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Insecurity, COVID-19 Are Making Life Hard For Workers – Labour

Coronavirus Nigeria

Coronavirus Nigeria

Labour leaders have come out to lament the socio-economic and political environments in the country.

Leaders of Nigeria Union of Petroleum and Natural Gas Workers, NUPENG, National Union of Electricity Employees, NUEE, Association of Senior Civil Servants of Nigeria, ASCSN, National Union of Chemical Footwear Rubber Leather and Non-Metallic Products Employees, NUCFRLANMPE, Maritime Workers Union of Nigeria, MWUN, recently came out with one voice to say that Nigerian workers are really suffering and passing through difficult times.

According to Labour, COVID-19 and insecurity have actually compounded workers’ woes during this period, so the government has to do better to provide a solution.

He added that it is huge injustice to the memory of Nigeria’s founding fathers that virtually every part of the country has been engulfed by one form of security challenge or the other.

A statement read, “It is unfortunate and a terrible injustice to the memory of Nigeria’s founding fathers that virtually every part of the country has been engulfed by one form of security challenge or the other.”

“During the 2nd NLC National Peace and Security Summit which took place on the 29th of April 2021 at the International Conference Centre, Abuja as part of this year’s May Day commemorations, it was clearly established that human insecurity as marked by mass unemployment is the main driver for the physical insecurity besieging our dear country.”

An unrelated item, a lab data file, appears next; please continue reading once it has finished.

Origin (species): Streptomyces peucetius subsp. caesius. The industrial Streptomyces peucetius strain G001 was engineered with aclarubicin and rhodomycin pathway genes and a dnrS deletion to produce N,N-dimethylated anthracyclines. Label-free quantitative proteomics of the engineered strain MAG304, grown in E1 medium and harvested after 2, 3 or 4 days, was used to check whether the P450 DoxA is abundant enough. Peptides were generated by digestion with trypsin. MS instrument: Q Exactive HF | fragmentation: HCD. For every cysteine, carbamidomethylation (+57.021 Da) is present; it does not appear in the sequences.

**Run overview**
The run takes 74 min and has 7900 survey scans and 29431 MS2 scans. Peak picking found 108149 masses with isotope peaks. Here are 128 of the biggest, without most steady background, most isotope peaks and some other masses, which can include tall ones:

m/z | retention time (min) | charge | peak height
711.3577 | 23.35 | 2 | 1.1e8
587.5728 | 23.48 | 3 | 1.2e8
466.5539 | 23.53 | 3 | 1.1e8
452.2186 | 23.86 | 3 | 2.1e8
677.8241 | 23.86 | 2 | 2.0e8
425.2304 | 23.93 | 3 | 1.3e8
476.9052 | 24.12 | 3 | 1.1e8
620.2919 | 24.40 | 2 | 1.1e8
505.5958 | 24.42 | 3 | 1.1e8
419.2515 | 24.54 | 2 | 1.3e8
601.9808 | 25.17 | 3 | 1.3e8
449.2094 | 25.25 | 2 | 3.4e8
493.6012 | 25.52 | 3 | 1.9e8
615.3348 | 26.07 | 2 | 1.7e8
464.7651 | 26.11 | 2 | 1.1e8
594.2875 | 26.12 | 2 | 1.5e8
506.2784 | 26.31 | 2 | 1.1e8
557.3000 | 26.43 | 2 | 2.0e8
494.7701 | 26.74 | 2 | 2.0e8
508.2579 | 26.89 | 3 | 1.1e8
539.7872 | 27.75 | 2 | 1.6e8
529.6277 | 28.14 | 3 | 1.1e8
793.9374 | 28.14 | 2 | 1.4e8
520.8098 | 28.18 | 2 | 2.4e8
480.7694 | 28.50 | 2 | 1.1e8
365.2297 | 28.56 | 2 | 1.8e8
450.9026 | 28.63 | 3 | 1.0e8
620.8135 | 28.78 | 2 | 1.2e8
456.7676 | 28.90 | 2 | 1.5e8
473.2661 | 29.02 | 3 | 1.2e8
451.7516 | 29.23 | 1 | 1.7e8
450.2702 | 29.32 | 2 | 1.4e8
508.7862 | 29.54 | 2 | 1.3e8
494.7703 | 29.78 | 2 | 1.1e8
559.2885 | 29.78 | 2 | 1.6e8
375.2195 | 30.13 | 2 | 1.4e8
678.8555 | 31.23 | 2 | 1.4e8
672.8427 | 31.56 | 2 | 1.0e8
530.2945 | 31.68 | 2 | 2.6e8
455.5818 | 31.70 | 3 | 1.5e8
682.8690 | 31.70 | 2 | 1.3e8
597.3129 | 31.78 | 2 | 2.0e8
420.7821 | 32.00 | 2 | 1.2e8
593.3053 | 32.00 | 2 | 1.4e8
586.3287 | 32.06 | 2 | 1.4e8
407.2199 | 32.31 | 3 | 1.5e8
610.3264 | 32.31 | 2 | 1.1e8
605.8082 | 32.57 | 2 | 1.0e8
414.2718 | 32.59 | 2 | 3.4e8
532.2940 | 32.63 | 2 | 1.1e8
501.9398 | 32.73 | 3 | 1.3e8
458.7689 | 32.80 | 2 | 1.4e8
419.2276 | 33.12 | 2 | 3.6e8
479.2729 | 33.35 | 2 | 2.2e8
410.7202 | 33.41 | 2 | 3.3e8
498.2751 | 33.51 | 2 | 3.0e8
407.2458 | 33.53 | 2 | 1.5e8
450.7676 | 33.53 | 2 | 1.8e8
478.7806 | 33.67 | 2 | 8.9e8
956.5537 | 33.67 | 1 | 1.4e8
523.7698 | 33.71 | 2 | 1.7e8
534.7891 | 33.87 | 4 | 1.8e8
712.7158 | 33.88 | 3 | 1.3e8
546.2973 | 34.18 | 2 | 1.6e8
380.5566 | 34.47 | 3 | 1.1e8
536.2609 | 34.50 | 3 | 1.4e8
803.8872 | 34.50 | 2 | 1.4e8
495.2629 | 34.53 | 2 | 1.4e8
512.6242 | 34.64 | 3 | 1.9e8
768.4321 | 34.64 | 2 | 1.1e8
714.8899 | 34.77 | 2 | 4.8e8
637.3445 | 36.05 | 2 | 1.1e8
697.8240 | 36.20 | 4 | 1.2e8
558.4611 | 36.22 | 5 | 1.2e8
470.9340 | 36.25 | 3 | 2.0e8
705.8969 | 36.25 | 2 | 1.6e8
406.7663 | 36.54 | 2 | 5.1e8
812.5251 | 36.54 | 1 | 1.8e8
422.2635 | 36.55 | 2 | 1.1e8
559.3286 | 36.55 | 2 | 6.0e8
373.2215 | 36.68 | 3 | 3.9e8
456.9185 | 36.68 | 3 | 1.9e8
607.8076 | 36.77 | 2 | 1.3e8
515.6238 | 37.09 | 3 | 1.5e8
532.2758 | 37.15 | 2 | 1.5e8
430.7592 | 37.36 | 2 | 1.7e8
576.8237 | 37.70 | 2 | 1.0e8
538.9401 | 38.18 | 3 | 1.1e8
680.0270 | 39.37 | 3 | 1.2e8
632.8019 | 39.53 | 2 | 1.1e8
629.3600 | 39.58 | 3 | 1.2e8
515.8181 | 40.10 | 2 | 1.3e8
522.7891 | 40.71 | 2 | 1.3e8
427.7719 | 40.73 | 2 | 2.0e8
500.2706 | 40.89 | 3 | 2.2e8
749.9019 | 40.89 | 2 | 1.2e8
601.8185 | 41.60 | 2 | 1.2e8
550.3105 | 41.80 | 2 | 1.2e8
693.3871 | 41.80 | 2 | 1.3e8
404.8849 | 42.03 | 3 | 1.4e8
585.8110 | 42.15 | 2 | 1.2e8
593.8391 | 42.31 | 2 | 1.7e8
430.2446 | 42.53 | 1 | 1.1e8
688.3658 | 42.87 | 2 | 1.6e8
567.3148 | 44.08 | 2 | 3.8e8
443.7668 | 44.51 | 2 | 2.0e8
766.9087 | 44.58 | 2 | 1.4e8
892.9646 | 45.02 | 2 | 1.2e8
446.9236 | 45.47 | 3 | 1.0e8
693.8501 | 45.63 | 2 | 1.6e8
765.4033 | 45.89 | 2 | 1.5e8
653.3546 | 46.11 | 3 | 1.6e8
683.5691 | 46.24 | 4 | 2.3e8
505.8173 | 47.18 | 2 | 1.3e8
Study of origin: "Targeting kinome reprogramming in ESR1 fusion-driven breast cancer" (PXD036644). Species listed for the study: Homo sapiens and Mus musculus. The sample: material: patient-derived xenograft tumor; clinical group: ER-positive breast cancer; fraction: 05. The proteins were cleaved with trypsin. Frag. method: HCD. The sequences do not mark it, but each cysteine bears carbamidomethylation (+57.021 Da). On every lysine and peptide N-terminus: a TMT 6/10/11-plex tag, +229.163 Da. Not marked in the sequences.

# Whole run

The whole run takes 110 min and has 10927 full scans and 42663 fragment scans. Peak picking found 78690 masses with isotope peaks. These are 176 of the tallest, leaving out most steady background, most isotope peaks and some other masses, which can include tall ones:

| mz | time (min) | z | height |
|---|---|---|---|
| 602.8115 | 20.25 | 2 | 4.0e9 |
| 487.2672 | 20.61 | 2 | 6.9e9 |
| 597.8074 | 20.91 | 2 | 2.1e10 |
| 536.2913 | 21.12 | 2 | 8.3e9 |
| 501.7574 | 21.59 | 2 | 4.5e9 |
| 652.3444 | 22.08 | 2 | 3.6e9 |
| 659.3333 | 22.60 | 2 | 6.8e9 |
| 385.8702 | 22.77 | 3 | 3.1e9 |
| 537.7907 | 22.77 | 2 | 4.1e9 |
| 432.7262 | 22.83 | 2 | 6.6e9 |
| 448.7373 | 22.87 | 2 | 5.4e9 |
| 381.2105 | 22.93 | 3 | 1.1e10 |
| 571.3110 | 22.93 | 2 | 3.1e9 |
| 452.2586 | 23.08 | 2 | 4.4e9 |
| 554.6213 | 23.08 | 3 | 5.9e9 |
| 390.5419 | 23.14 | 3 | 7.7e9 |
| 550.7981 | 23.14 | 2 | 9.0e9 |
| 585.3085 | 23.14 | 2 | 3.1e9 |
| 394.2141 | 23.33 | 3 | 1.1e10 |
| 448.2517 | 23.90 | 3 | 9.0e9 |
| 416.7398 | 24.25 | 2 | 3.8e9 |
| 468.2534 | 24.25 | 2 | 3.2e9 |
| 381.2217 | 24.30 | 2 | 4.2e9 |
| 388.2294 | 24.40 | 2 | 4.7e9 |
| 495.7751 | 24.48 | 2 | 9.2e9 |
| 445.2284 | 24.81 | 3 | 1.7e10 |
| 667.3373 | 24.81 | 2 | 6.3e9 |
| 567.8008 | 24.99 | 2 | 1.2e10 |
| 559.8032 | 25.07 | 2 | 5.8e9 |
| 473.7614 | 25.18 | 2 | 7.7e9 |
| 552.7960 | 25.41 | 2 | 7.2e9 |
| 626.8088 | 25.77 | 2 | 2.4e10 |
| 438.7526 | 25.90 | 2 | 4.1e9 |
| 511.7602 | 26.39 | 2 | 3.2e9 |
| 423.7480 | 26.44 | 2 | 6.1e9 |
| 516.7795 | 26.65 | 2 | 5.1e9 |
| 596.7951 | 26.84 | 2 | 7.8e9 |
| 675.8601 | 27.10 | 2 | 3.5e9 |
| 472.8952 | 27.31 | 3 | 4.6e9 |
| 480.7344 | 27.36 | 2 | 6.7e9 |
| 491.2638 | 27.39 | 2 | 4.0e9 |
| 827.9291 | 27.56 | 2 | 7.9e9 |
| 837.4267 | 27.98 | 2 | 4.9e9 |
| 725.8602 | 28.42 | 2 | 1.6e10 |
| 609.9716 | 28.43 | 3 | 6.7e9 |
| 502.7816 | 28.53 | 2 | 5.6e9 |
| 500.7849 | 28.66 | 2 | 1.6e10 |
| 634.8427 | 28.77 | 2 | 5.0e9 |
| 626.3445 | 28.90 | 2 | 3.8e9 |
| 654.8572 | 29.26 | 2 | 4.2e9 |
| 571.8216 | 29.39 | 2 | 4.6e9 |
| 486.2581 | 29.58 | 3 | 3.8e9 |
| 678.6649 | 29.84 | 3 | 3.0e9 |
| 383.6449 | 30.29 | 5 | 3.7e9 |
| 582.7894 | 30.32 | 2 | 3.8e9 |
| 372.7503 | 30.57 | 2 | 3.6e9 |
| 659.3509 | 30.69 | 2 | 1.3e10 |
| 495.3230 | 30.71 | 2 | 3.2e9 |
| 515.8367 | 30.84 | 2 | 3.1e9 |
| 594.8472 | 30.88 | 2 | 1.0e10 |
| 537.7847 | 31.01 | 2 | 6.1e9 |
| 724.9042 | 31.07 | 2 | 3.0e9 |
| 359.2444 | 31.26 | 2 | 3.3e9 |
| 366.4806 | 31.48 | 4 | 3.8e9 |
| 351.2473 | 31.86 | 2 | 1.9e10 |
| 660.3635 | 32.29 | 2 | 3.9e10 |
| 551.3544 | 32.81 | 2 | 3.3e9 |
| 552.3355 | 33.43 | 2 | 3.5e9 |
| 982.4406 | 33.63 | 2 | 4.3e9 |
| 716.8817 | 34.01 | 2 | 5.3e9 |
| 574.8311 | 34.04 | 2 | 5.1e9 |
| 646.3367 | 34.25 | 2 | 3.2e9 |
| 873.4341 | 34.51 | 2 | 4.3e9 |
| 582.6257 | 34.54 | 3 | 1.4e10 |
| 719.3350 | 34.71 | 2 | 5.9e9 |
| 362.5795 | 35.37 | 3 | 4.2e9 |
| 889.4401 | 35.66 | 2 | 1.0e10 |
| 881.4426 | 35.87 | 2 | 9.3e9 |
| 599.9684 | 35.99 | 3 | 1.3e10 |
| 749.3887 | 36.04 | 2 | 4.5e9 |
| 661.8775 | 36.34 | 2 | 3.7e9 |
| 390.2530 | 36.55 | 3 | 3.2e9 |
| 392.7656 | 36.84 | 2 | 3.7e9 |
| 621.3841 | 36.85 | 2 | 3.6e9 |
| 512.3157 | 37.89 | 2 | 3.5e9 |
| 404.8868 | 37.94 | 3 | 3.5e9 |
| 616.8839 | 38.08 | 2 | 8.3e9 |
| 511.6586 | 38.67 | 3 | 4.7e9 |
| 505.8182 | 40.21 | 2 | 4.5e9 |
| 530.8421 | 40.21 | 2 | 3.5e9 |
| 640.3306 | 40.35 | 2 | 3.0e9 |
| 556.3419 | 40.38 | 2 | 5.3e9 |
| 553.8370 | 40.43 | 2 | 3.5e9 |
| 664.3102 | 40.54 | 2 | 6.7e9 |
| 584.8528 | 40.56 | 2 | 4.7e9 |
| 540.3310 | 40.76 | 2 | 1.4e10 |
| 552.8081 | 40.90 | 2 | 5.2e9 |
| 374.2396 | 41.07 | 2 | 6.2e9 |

“According to data by the National Bureau of Statistics (NBS), unemployment figures in Nigeria has reached an all-time high of 33.3% in the last quarter of 2020 from 27.1% in the second quarter of 2020.”

“Part of the challenge of unemployment and insecurity is the crisis of poor governance. Weak budgets that lead to poor appropriations and poorer budgetary oversight is the bane of our development.”

“It is unfortunate and a terrible injustice to the memory of Nigeria’s founding fathers that virtually every part of the country has been engulfed by one form of security challenge or the other. In the North East, there is the challenge of Boko Haram terrorism. In the North West, there is the challenge of rural banditry and kidnap-for-ransom. In the North Central, there is the challenge of farmers and pastoralists clashes. In the South South, armed militants still operate in the mangroves engaged in all manner of economic sabotage. In the South West and South East, local militias are filling the vacuum created by the absence of the state and are heating up the polity with ethno-religious rhetoric.”

“In the midst of this confusion, Nigerians are asking “where is the state?” Many Nigerians understand the grave dangers of surrendering our sovereignty to a mob of violent and non-descript non-state actors. Already the numbers are piling up as the humanitarian carnage left in the wake of Nigeria’s medium to high intensity conflict continue to rise.”

“Workers are the major targets. So many teachers, health workers, agricultural and food chain workers have been either kidnapped or killed. So many working families have had the lives of their breadwinners brutally cut short leaving behind open wounds that could be the sores for another cycle of counter-violence.”

“To reclaim our country, we must be serious with security votes. Security votes should be routed through the normal budgetary process for proper oversight and accountability. The usual refrain that security is a secret business is now worn. Security is a collective task. We reiterate our call for improved social protection and investments in social services to deal with human insecurity which is the bane of physical insecurity.”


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